Adding a New Skill to My Resumé

So now I’m a roofer. A steel roofer!

Oh ya. It’s just another skill I’ve added and I’m pretty excited about it.

As usual it was a new skill that I was kind of forced to learn, kicking and screaming all the way. Such is life here off-the-grid, in the woods, running a CSA. We make up the rules as we go and learn the skills as we need them.

Our neighbor Alyce had provided us with a new building to use as a chicken coop. The price was right but it needed a bit of work. Then the rains began and it was obvious that the major thrust of the work needed to be directed at keeping the rain out. It leaked like a sieve. This was fine until the 12 new chickens arrived. It was kind of like Noah’s Ark, but with a little wooden building instead of an Ark, and 12 chickens instead of two of every species. Other that, pretty much identical to the Ark thing.

I asked my friend Don Fenwick, who is a builder and often does steel roofs if he had any scraps of mismatched steel that I could use and he said that he did. When I drove down to pick up the steel it turns out that it was all the same colour and he even had screws to match. Now when the drones fly over they’ll think our chicken coop is like something out of one of those designer chicken coop magazines. (Michelle’s comment – There is no chance of that happening. The roof is the nicest part of the coop so far.)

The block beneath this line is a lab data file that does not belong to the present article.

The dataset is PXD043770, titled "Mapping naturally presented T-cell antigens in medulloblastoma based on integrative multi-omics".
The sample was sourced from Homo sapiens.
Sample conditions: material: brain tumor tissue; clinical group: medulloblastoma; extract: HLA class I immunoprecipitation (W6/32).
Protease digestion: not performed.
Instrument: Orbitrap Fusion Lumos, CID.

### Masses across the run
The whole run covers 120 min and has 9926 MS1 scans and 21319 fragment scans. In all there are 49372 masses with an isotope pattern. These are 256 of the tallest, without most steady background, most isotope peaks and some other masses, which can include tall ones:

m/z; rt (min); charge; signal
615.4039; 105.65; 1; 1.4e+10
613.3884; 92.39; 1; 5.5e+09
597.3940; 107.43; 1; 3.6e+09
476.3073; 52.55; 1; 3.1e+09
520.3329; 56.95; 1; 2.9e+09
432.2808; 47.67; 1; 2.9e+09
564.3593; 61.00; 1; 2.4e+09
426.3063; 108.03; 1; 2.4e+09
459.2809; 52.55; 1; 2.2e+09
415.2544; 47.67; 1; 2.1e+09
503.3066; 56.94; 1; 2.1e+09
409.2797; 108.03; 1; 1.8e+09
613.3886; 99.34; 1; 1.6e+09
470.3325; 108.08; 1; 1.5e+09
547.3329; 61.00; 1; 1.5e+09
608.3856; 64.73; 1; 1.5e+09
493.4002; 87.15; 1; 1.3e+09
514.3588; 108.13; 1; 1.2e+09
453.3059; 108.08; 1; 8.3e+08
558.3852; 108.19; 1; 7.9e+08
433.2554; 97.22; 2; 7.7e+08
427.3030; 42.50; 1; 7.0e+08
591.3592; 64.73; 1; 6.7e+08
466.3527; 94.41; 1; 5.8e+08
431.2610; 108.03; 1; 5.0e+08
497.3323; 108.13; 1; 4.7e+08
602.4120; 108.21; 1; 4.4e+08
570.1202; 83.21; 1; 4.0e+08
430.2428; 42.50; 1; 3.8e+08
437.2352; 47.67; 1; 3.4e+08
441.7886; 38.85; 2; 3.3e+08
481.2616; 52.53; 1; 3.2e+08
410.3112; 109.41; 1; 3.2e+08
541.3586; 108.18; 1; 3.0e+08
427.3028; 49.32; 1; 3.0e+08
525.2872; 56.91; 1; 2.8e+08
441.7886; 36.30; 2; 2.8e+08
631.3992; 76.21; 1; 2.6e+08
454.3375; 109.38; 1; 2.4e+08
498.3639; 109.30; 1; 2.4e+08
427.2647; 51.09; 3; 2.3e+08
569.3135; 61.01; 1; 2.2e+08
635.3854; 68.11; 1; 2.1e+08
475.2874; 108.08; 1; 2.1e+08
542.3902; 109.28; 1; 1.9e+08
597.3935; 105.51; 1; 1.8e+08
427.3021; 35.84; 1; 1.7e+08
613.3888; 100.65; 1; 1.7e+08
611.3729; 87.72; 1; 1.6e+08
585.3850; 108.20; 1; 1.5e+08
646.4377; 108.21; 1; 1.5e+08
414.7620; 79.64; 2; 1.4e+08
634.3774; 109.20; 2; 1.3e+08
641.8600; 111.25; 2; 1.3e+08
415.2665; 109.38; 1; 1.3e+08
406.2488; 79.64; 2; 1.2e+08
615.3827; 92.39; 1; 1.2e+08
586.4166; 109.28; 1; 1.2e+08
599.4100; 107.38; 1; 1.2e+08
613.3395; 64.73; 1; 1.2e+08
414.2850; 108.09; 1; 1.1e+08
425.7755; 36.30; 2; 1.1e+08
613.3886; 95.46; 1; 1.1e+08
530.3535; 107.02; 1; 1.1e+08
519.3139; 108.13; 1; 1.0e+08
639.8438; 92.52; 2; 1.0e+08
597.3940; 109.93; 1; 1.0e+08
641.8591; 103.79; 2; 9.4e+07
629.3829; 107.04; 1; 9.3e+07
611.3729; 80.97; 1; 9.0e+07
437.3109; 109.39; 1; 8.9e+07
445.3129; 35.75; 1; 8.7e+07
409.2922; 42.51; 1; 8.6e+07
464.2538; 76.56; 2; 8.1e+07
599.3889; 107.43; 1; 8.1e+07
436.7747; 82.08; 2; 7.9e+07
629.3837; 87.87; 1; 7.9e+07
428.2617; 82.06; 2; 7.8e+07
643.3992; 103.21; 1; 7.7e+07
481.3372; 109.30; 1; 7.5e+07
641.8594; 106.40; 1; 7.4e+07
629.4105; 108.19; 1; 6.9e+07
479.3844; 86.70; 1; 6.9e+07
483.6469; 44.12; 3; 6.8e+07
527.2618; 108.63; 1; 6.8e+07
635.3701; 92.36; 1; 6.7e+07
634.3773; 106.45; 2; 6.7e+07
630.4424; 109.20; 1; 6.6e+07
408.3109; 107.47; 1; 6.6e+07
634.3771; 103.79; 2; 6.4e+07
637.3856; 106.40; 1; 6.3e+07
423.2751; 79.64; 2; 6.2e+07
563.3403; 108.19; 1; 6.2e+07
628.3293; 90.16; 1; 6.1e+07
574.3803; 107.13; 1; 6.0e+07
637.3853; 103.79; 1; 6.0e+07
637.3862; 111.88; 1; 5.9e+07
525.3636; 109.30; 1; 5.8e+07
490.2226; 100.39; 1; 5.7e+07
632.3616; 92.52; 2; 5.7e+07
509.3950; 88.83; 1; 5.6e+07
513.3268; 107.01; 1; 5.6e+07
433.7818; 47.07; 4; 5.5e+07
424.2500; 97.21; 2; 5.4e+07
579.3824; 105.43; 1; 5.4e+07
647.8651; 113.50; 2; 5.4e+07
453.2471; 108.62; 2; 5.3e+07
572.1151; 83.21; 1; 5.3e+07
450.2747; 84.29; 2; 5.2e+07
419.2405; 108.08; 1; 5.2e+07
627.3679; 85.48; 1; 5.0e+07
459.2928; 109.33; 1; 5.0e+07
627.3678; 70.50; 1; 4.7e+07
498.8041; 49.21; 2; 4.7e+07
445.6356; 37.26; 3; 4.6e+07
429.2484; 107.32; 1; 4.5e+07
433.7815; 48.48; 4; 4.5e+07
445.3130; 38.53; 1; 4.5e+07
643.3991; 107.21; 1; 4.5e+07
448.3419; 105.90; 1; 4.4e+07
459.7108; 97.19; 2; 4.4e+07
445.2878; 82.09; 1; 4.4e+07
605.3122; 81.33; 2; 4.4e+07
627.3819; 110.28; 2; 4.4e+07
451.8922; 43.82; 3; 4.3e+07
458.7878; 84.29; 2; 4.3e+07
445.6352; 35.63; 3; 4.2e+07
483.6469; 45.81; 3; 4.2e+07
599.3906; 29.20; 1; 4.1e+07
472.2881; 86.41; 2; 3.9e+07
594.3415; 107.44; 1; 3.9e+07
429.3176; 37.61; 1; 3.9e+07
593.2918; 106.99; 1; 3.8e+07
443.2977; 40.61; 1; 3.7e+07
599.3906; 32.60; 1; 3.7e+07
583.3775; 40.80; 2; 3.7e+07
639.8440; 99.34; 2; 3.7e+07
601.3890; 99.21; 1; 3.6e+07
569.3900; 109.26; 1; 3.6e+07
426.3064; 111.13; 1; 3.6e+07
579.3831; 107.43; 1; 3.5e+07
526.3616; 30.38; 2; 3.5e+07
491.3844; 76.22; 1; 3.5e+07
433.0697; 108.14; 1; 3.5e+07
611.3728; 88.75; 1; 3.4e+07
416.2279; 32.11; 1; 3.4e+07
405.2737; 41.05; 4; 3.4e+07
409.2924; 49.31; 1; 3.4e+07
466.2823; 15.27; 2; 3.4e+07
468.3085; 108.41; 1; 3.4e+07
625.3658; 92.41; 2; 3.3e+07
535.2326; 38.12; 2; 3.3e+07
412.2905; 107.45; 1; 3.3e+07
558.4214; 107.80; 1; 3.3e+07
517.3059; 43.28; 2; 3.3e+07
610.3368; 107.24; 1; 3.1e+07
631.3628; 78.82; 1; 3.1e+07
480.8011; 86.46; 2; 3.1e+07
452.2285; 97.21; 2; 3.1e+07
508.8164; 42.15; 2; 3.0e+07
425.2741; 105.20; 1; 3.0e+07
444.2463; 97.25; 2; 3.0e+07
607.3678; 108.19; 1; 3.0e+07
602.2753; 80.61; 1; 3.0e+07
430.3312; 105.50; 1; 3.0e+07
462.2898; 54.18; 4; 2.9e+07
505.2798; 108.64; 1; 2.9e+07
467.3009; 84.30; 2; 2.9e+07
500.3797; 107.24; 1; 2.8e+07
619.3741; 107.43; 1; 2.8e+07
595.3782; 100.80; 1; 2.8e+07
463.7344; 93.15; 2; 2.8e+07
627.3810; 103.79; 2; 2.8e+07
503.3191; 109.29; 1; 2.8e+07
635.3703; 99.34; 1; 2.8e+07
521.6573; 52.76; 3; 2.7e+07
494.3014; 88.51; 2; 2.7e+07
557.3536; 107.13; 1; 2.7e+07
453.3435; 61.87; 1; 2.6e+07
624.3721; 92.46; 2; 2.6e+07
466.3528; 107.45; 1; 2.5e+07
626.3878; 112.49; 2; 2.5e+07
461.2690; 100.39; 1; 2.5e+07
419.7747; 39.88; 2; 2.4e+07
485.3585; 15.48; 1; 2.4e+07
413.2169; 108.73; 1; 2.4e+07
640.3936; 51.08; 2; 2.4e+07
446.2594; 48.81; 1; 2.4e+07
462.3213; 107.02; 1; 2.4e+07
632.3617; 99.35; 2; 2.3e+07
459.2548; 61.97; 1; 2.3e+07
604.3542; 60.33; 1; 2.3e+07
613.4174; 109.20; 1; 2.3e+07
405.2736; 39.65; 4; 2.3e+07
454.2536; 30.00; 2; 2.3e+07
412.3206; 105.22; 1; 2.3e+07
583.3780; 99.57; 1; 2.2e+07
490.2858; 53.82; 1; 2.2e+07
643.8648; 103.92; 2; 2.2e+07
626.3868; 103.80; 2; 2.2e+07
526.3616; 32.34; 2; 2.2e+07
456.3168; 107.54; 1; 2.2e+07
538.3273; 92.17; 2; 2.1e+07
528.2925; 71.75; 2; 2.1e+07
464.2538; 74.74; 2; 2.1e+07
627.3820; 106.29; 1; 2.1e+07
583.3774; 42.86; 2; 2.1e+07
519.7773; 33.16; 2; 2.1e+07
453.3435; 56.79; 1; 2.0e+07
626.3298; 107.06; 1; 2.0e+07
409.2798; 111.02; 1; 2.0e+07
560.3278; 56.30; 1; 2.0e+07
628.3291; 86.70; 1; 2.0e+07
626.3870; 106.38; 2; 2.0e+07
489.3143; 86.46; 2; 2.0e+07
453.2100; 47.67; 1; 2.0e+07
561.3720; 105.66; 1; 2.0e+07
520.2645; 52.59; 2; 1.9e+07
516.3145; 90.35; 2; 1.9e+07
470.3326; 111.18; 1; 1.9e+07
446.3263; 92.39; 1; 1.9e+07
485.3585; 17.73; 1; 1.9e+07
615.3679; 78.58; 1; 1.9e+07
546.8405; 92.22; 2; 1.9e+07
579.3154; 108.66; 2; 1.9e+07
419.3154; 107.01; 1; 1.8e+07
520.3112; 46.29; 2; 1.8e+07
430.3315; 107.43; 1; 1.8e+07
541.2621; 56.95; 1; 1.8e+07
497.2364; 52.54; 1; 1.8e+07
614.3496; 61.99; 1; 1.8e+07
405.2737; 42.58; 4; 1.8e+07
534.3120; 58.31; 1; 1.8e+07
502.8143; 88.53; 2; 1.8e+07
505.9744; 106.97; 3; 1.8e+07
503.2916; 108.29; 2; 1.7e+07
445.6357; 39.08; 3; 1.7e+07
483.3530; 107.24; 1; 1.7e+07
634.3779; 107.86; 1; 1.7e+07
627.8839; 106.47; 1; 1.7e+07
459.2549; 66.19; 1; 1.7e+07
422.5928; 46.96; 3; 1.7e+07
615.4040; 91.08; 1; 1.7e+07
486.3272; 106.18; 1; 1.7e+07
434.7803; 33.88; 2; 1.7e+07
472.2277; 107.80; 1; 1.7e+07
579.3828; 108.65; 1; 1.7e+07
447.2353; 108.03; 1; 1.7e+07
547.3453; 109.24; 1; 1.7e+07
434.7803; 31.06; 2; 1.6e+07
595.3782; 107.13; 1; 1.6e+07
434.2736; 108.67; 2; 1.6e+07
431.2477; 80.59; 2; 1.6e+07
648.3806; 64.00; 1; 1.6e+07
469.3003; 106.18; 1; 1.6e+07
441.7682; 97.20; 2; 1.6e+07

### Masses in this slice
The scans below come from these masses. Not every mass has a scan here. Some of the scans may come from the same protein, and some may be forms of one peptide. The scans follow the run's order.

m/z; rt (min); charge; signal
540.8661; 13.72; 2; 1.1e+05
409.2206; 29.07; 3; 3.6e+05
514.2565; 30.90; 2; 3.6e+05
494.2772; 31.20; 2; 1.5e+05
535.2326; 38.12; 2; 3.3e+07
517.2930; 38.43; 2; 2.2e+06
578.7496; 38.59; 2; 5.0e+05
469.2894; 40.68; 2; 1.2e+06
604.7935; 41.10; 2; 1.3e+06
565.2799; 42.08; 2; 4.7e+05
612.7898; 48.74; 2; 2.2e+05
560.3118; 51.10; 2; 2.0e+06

Since the coop seemed to leak everywhere I decided to let the roof overhang a bit rather than cutting it to fit, hoping this might stop some of the water getting in around the top seams. Once I got a few screws in place I got Michelle to hold the ladder so I could work from on top of the roof. It was one of those deals where I kind of jumped off the ladder and had no idea how I was going to get back on it after the job was done, but I did it anyway.

I was really impressed with how solid it feels once you get a few screws in it. And then once I got the whole bag in it I was quite happy with how sturdy it felt. Don said one screw every 24” was fine. I had enough screws to do one every 12” inches, so it’s not going anywhere.

steel roof installation

I did manage to choose one of the few hot sunny days we’ve had in ages so I got the full ‘roofer’ effect with the sun baking the steel and me working on it. Fun for an hour, but I’m sure it would be another thing for a full day.

And now the chickens have a dry coop with a totally awesome roof.

chickens love steel roofs small

On another unrelated but weird note, we did a blog a while ago about how we’re on Google Street View. We cannot imagine why the Google car would come down our road considering how few homes are on it. We also commented that when they blurred out our sign, which reads, “Sunflower Farm, Mather”, they managed to blur out the word “Farm.” Really? Shouldn’t they have blurred out our name? I’m thinking there’s some Google employee working in a veal fattening pen in some office tower who was out a little late the night before their day of face and sign blurring.